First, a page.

Global pizza chain Papa John’s is in a tailspin following its decision to remove founder John Schnatter from day-to-day running of the company for using a racial slur during a conference call.

In the May discussion – which had been convened by the firm’s marketing agency – attendees were supposed to carry out a roleplay exercise designed to help them sharpen their approach to PR crises. During the call, Schnatter said dismissively that KFC founder Colonel Sanders had never been criticised for using the slur in question, which Schnatter stated clearly and unambiguously.

Schnatter’s misstep came as the final straw for his fellow senior leaders, following the founder’s earlier decision to criticise the NFL for not cracking down on black players’ kneeling protests in last year’s US football season. A Washington Post report [1] notes that  Papa John’s stock price plummeted 12 points once news of Schnatter’s use of the slur went viral – then immediately rose by 12 points upon the news of his removal from daily operations.

In a 13 July open letter to investors, [2] the company’s CEO Steve Ritchie wrote: “Papa John’s is not an individual. [It] is a pizza company with 120,000 corporate and franchise team members around the world. Our employees represent all walks of life, and we are committed to fostering an inclusive and equitable workplace for all.

“Racism and any insensitive language, no matter what the context, simply cannot – and will not – be tolerated at any level of our company. The Board of Directors of Papa John’s accepted Mr Schnatter’s resignation as Chairman of the Board earlier this week. It has also been decided he will no longer be in any of the advertising or marketing materials associated with the brand.”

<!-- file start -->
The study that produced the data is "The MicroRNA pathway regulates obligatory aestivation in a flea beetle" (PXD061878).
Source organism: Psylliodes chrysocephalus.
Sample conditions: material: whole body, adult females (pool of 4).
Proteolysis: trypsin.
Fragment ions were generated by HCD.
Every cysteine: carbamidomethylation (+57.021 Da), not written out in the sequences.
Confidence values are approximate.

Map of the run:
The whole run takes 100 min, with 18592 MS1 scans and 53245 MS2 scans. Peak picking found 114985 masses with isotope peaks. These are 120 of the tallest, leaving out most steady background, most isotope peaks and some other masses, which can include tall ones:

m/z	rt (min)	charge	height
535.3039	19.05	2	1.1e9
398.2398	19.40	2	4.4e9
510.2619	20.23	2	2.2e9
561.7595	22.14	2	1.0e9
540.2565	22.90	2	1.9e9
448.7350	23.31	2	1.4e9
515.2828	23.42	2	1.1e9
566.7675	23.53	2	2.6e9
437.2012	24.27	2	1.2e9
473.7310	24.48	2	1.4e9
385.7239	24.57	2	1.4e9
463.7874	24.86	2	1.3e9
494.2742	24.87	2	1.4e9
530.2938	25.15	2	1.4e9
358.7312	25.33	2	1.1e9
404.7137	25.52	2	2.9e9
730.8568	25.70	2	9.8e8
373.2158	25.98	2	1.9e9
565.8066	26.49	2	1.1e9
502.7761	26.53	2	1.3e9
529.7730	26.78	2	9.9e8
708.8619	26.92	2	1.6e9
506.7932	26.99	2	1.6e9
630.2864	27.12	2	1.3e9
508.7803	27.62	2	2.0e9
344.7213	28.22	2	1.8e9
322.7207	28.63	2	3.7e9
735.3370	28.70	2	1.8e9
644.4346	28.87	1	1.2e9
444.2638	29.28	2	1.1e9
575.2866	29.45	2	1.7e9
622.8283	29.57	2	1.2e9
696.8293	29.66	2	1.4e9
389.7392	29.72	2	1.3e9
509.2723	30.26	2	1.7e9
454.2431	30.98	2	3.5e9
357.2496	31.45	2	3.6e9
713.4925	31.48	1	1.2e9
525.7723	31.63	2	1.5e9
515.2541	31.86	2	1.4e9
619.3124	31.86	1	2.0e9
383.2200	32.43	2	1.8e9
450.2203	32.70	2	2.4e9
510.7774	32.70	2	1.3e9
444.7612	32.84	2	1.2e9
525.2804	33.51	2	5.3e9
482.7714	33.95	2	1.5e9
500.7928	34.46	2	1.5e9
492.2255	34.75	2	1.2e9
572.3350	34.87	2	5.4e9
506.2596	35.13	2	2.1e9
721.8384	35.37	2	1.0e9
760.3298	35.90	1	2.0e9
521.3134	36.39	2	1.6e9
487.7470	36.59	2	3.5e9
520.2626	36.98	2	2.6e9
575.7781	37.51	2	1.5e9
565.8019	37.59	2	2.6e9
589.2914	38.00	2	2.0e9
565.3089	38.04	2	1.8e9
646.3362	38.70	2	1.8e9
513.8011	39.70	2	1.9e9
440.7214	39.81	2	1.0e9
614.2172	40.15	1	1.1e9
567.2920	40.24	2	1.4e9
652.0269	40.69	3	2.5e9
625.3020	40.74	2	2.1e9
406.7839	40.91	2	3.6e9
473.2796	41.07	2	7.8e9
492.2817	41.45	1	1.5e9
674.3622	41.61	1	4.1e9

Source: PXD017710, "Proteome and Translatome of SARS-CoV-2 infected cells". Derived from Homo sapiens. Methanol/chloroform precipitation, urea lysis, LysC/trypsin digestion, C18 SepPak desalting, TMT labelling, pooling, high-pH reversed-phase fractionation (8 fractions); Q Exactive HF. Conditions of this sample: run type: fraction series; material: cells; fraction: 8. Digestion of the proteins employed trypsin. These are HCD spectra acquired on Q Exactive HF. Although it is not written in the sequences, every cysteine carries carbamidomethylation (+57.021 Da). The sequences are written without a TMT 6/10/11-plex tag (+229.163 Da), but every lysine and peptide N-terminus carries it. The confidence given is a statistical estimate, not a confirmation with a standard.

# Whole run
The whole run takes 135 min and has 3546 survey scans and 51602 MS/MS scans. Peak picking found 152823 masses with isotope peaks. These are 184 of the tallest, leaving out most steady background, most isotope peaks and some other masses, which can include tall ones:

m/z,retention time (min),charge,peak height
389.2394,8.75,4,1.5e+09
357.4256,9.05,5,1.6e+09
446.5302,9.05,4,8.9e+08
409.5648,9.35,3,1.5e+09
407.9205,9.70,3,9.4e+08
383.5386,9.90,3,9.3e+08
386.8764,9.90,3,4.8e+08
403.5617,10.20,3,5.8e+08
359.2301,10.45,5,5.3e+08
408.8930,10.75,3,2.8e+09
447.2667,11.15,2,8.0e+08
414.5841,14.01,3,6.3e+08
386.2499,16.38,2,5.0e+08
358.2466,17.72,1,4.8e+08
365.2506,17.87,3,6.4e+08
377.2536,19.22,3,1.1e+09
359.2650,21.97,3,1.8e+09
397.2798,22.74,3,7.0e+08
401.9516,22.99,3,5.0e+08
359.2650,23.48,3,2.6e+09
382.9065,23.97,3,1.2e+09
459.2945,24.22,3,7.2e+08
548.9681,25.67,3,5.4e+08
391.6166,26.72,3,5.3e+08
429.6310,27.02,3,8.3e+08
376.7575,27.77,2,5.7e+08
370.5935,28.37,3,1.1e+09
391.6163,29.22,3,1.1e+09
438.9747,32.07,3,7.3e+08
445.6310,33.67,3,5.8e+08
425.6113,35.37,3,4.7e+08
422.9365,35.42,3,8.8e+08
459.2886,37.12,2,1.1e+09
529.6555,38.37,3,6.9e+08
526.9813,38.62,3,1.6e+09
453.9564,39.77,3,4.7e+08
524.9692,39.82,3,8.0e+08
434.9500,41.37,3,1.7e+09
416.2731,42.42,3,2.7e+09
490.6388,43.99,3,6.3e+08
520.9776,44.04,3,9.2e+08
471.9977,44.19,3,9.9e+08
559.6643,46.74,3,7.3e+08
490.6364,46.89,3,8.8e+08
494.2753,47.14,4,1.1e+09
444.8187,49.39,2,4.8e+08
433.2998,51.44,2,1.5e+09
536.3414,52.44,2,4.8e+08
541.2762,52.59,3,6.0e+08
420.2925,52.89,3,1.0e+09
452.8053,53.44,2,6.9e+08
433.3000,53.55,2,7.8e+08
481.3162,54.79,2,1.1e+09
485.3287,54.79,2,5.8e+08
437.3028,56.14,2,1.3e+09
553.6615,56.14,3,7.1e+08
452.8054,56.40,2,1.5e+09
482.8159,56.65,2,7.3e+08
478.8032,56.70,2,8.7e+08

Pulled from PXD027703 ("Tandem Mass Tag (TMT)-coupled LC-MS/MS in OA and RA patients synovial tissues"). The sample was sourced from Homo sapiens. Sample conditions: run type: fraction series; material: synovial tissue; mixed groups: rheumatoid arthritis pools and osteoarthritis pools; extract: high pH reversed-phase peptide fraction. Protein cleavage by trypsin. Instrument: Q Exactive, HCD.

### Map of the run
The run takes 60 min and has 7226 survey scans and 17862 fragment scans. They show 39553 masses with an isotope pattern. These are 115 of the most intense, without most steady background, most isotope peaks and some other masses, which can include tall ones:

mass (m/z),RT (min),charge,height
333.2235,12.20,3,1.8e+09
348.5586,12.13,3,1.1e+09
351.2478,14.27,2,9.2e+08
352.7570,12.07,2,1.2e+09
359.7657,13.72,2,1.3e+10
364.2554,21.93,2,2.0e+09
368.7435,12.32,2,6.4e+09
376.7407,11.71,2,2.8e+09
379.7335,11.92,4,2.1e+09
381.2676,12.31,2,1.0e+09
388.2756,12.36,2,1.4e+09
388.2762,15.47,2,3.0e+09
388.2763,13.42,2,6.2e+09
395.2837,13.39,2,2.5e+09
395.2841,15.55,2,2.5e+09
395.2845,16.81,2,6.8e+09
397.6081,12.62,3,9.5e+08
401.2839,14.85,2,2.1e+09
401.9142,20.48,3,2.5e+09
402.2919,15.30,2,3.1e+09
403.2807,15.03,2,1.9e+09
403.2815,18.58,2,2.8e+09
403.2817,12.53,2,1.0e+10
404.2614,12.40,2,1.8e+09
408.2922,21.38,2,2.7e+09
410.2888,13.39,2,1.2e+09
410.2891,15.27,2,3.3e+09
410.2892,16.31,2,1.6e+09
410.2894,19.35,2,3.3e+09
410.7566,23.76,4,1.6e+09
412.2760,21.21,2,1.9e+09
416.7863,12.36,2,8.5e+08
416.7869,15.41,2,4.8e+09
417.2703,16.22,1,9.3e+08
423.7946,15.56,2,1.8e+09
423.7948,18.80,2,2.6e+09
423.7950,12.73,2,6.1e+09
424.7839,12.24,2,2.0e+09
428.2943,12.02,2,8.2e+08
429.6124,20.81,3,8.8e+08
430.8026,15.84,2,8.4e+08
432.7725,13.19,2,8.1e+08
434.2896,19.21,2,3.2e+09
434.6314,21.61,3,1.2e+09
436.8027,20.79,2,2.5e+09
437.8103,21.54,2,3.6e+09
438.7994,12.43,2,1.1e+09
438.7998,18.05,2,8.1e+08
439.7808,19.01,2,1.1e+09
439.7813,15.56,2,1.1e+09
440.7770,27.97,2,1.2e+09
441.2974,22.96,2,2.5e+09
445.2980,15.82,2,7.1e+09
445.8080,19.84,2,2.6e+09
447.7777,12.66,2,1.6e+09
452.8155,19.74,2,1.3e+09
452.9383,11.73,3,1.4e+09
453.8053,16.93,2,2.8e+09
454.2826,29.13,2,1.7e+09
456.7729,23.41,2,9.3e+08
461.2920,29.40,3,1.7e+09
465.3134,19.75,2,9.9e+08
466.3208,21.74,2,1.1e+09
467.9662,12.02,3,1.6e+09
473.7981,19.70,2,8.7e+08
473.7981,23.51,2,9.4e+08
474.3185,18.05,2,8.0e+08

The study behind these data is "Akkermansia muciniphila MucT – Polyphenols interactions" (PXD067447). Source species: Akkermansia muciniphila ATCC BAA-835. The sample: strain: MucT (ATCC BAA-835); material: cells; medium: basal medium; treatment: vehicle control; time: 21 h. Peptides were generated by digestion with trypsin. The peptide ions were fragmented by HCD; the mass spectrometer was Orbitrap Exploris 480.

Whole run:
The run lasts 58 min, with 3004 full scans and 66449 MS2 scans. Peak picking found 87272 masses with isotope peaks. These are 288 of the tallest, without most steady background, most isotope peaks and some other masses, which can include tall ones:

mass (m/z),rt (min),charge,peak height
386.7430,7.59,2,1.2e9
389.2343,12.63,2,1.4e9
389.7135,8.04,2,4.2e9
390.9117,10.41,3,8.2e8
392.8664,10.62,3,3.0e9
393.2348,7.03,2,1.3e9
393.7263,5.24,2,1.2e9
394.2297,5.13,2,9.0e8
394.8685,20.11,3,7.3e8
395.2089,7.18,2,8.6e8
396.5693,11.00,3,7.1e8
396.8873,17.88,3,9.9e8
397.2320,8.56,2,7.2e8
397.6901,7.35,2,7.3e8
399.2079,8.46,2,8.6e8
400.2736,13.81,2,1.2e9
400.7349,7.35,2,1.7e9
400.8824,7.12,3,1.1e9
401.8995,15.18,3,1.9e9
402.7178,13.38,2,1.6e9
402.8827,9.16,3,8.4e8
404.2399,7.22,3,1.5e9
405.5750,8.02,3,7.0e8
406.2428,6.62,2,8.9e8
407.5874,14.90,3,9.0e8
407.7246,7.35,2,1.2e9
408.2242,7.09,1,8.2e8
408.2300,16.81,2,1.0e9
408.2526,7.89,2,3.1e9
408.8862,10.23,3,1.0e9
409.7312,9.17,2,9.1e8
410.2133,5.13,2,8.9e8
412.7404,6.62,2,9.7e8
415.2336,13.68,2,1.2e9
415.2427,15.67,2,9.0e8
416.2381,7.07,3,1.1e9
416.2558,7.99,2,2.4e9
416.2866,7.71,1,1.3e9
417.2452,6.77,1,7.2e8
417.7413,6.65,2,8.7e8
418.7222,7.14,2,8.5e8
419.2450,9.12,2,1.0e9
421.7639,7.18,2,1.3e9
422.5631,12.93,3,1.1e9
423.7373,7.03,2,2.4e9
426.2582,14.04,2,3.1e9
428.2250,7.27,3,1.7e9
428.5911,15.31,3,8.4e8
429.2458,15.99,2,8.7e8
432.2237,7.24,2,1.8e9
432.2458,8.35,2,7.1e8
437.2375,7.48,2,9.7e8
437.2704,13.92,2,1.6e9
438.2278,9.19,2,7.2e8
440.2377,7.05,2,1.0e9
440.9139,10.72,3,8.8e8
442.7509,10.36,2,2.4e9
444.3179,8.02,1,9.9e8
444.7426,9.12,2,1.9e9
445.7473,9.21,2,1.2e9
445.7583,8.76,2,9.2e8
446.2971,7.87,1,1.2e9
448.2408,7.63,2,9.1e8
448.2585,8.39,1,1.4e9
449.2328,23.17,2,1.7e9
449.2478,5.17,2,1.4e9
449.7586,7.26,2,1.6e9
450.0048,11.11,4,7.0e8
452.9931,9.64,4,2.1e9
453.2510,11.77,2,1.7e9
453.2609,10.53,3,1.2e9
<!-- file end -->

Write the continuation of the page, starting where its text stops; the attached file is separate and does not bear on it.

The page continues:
However, as a 30% shareholder, Schnatter will remain on the board.

Does this show that it is inherently risky for companies to be closely identified with their leaders?

The Institute of Leadership & Management head of research, policy and standards Kate Cooper says: “Quite a few commentators, notably Patricia Pitcher, have developed models and methodologies for what firms need at various stages of their development. Pitcher divided leaders into three categories – which she labelled Artists, Craftsmen and Technocrats [3] – to convey how leaders with an approach that works for one, specific phase of a company’s life would not necessarily work for later or earlier phases.

“So what we can say on that basis is that when it was an early-stage, homespun startup, Papa John’s needed Schnatter’s creative, entrepreneurial zest and energy. But when it moved into a different phase, becoming a vast multinational, it required the input of different skills and personalities.”

Cooper explains: “by sticking religiously with the founder as a figurehead, the risk is that you will have a highly visible team member who is overly identified with the organisation… and yet the skillsets upon which they have based their own – and the firm’s – reputation are not the ones you need to prepare the firm for future challenges. It’s a problem that crops up with painful frequency within small, family-run businesses: the reluctance of the founder to let go, because so much of their life and ego is tied up in the company.”

She adds: “a certain level of self-awareness – a quality that appears to have gone missing in Schnatter’s case – would enable a founder to grasp that what is good for them may not necessarily be good for the company. So I think that acquiring that level of insight, whereby you are able to separate yourself from the organisation, is one area in which a solution such as coaching could be of terrific help.”

For further thoughts on self-awareness, check out these learning resources from the Institute

Source refs: [1] [2] [3]

Image of John Schnatter courtesy of Kathy Hutchins, via Shutterstock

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